A Middle Ground Position in the Insider Trading Debate: Deregulate the Sell Side

23 Pages Posted: 4 Oct 2007

See all articles by Thomas A. Lambert

Thomas A. Lambert

University of Missouri - School of Law

Date Written: October 1, 2007


Participants in the forty-year debate over whether insider trading should be liberalized have generally treated insider sales the same as insider purchases - they have argued that all such insider transactions should be either regulated or liberalized. This article contends that there is a principled basis for treating price-decreasing insider trading (e.g., insider sales) more leniently than price-increasing insider trading (e.g., insider purchases). Because equity overvaluation is more likely than equity undervaluation to occur and persist and is more likely to occasion harm to the corporate enterprise when it does occur, corporate constituents (managers and shareholders) would likely value a policy that permits price-decreasing insider trading more than a policy that permits price-increasing insider trading. Thus, the majoritarian default rule may be an asymmetric policy under which price-decreasing insider trading is generally permitted while price-increasing insider trading is generally forbidden.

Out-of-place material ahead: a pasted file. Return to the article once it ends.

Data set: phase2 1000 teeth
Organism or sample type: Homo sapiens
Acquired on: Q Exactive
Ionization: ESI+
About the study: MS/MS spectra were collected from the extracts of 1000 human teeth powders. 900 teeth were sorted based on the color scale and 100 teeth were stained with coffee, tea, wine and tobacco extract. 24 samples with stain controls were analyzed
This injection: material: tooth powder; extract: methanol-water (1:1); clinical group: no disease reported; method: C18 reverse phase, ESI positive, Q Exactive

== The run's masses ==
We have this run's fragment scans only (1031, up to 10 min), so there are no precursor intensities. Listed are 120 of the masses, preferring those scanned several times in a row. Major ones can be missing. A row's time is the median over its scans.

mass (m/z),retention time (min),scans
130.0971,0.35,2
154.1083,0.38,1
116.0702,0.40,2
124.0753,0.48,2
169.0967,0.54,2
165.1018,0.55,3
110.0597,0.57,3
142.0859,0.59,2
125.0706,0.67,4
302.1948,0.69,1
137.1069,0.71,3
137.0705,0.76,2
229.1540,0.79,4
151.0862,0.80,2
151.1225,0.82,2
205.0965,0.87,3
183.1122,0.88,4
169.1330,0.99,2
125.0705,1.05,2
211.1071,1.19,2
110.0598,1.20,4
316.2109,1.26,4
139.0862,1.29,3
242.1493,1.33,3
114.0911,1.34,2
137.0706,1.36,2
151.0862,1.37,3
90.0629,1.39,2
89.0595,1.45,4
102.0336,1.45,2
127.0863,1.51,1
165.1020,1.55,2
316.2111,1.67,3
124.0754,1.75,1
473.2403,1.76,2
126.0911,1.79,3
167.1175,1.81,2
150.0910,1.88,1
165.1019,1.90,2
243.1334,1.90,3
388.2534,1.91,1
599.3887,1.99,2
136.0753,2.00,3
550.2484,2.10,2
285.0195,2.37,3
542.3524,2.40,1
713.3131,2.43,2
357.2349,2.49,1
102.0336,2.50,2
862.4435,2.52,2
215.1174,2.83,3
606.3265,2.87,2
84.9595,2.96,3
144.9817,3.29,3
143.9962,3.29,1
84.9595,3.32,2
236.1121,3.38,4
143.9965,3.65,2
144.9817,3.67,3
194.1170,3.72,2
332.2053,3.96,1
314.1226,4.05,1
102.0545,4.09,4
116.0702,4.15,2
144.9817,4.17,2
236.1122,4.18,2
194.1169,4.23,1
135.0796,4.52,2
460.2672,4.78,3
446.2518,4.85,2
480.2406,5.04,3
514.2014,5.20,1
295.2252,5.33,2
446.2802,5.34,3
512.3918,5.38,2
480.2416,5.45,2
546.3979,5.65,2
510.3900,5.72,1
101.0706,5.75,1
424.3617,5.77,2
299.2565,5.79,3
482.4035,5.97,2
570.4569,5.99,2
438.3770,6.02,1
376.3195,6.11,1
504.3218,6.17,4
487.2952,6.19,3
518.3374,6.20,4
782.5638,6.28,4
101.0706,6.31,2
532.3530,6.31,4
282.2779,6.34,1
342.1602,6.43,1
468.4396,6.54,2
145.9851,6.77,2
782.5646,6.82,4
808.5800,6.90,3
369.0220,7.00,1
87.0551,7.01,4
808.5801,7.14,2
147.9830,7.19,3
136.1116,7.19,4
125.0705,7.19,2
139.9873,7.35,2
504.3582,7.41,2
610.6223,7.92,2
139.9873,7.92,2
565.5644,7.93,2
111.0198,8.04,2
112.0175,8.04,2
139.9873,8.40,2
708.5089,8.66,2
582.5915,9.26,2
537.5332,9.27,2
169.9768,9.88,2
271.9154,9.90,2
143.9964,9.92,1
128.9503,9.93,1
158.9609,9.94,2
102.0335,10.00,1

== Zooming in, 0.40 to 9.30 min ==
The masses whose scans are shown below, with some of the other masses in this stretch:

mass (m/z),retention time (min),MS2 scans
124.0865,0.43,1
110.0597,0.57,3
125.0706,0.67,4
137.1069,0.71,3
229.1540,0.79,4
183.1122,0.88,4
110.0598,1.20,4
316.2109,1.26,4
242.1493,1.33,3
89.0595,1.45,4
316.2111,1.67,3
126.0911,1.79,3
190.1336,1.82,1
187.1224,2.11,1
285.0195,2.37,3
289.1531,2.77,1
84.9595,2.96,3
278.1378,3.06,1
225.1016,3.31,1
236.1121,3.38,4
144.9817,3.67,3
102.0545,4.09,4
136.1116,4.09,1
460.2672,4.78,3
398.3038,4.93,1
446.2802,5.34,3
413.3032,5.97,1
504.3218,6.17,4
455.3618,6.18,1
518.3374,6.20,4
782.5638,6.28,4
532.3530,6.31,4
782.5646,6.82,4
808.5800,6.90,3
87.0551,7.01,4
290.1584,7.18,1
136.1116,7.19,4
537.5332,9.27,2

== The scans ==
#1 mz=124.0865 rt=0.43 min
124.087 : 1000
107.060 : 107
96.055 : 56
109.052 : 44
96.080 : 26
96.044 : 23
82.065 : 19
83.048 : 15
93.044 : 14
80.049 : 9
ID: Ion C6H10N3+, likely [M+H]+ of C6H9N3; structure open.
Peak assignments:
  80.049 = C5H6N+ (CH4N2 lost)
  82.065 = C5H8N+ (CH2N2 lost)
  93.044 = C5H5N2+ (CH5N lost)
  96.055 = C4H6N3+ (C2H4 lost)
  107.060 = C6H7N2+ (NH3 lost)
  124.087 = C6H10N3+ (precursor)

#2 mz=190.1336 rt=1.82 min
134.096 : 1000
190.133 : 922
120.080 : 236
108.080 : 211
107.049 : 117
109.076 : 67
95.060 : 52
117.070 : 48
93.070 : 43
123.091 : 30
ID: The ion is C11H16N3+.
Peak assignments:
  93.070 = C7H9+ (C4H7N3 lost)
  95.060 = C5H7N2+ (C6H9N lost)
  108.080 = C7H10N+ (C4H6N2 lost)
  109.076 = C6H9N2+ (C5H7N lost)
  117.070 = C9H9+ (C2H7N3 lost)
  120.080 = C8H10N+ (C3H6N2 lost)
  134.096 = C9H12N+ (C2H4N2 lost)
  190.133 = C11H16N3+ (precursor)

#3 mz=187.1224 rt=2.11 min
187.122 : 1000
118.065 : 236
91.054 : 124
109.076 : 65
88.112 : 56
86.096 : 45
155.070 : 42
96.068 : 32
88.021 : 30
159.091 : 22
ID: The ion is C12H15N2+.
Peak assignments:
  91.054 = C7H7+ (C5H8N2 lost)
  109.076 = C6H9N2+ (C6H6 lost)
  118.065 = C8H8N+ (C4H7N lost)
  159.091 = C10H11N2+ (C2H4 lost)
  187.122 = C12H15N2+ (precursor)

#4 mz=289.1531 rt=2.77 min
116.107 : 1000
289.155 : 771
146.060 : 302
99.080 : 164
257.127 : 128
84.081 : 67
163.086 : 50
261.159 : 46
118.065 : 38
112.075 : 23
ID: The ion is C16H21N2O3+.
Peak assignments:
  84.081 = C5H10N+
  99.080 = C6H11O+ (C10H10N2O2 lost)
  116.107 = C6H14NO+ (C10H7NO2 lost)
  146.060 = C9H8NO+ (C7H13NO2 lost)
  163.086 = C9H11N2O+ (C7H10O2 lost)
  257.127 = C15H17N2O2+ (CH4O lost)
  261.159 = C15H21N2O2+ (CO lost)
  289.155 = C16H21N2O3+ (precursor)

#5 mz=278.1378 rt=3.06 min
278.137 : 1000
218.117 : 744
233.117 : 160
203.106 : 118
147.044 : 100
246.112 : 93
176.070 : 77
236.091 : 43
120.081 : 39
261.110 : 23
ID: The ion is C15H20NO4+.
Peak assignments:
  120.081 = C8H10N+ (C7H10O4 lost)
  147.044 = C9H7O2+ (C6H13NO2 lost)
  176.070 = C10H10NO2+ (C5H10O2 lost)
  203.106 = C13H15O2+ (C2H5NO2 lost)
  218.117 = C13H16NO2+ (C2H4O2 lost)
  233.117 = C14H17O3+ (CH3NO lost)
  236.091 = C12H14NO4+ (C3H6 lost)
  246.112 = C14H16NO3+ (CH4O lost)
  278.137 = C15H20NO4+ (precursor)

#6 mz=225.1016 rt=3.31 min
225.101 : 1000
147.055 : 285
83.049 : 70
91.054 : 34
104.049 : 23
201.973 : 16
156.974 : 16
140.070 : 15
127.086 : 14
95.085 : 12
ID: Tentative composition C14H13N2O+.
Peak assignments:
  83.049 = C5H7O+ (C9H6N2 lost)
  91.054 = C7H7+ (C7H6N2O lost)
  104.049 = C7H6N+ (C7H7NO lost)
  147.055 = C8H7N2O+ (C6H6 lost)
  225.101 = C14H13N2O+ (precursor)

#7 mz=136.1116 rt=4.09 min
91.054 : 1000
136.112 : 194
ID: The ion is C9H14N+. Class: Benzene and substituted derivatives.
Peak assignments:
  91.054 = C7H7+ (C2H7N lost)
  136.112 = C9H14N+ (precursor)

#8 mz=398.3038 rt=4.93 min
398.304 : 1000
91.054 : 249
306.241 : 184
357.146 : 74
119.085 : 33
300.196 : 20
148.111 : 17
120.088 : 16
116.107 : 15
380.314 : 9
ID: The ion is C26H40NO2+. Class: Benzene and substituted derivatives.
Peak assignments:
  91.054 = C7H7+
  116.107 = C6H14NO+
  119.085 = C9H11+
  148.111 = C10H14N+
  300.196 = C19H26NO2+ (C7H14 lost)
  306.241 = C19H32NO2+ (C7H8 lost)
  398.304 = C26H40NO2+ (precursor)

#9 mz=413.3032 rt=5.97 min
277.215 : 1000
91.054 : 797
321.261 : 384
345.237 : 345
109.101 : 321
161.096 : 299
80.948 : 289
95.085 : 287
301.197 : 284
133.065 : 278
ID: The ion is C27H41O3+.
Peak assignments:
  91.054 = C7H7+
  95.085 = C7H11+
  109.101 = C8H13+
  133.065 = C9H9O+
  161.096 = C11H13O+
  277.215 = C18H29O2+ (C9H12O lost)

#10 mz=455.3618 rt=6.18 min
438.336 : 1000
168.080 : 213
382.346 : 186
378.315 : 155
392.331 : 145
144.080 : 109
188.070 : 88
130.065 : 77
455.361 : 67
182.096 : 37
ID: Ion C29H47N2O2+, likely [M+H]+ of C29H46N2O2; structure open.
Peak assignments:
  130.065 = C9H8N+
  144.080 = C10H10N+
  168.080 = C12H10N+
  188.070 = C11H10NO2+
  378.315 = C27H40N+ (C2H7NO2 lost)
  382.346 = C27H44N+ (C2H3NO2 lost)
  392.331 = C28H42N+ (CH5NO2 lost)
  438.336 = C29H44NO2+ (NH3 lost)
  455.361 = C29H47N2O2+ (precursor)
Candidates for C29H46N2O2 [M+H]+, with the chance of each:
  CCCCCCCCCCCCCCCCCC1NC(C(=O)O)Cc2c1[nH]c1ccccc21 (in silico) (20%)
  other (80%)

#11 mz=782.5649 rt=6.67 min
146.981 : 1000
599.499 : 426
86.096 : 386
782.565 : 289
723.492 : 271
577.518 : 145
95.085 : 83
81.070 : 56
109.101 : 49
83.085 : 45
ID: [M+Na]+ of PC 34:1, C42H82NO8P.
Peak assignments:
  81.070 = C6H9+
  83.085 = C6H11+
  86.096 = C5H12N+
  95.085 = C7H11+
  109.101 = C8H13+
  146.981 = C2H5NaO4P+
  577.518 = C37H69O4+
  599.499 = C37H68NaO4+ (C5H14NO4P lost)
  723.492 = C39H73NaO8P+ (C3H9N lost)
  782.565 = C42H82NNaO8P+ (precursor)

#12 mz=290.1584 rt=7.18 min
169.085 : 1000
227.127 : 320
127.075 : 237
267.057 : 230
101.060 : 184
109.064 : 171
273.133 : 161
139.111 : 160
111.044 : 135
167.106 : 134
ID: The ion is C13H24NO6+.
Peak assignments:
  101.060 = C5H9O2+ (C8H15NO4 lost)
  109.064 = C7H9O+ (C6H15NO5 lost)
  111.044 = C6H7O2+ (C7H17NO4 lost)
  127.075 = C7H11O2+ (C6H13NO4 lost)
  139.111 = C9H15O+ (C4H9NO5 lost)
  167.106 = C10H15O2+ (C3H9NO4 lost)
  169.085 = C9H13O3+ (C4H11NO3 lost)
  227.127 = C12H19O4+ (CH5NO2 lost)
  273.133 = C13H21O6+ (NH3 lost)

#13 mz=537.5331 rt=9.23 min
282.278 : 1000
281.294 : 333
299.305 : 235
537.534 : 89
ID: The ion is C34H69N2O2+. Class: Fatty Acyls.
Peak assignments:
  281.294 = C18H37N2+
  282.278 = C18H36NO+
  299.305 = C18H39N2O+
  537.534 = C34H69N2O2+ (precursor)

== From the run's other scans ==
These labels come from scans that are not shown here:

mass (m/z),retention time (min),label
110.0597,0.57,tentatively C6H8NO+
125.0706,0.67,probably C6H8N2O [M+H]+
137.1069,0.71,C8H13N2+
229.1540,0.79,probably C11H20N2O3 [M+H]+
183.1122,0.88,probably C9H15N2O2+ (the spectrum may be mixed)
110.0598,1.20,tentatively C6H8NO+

Keywords: insider trading, equity overvaluation, overvaluation, mispricing, stock market efficiency, Rule 10b-5, securities regulation

JEL Classification: D82, G14, G18, K22

Suggested Citation

Lambert, Thomas Andrew, A Middle Ground Position in the Insider Trading Debate: Deregulate the Sell Side (October 1, 2007). U of Missouri-Columbia School of Law Legal Studies Research Paper No. 2007-18, Available at SSRN: https://ssrn.com/abstract=1018758 or http://dx.doi.org/10.2139/ssrn.1018758

Thomas Andrew Lambert (Contact Author)

University of Missouri - School of Law ( email )

Missouri Avenue & Conley Avenue
Columbia, MO MO 65211
United States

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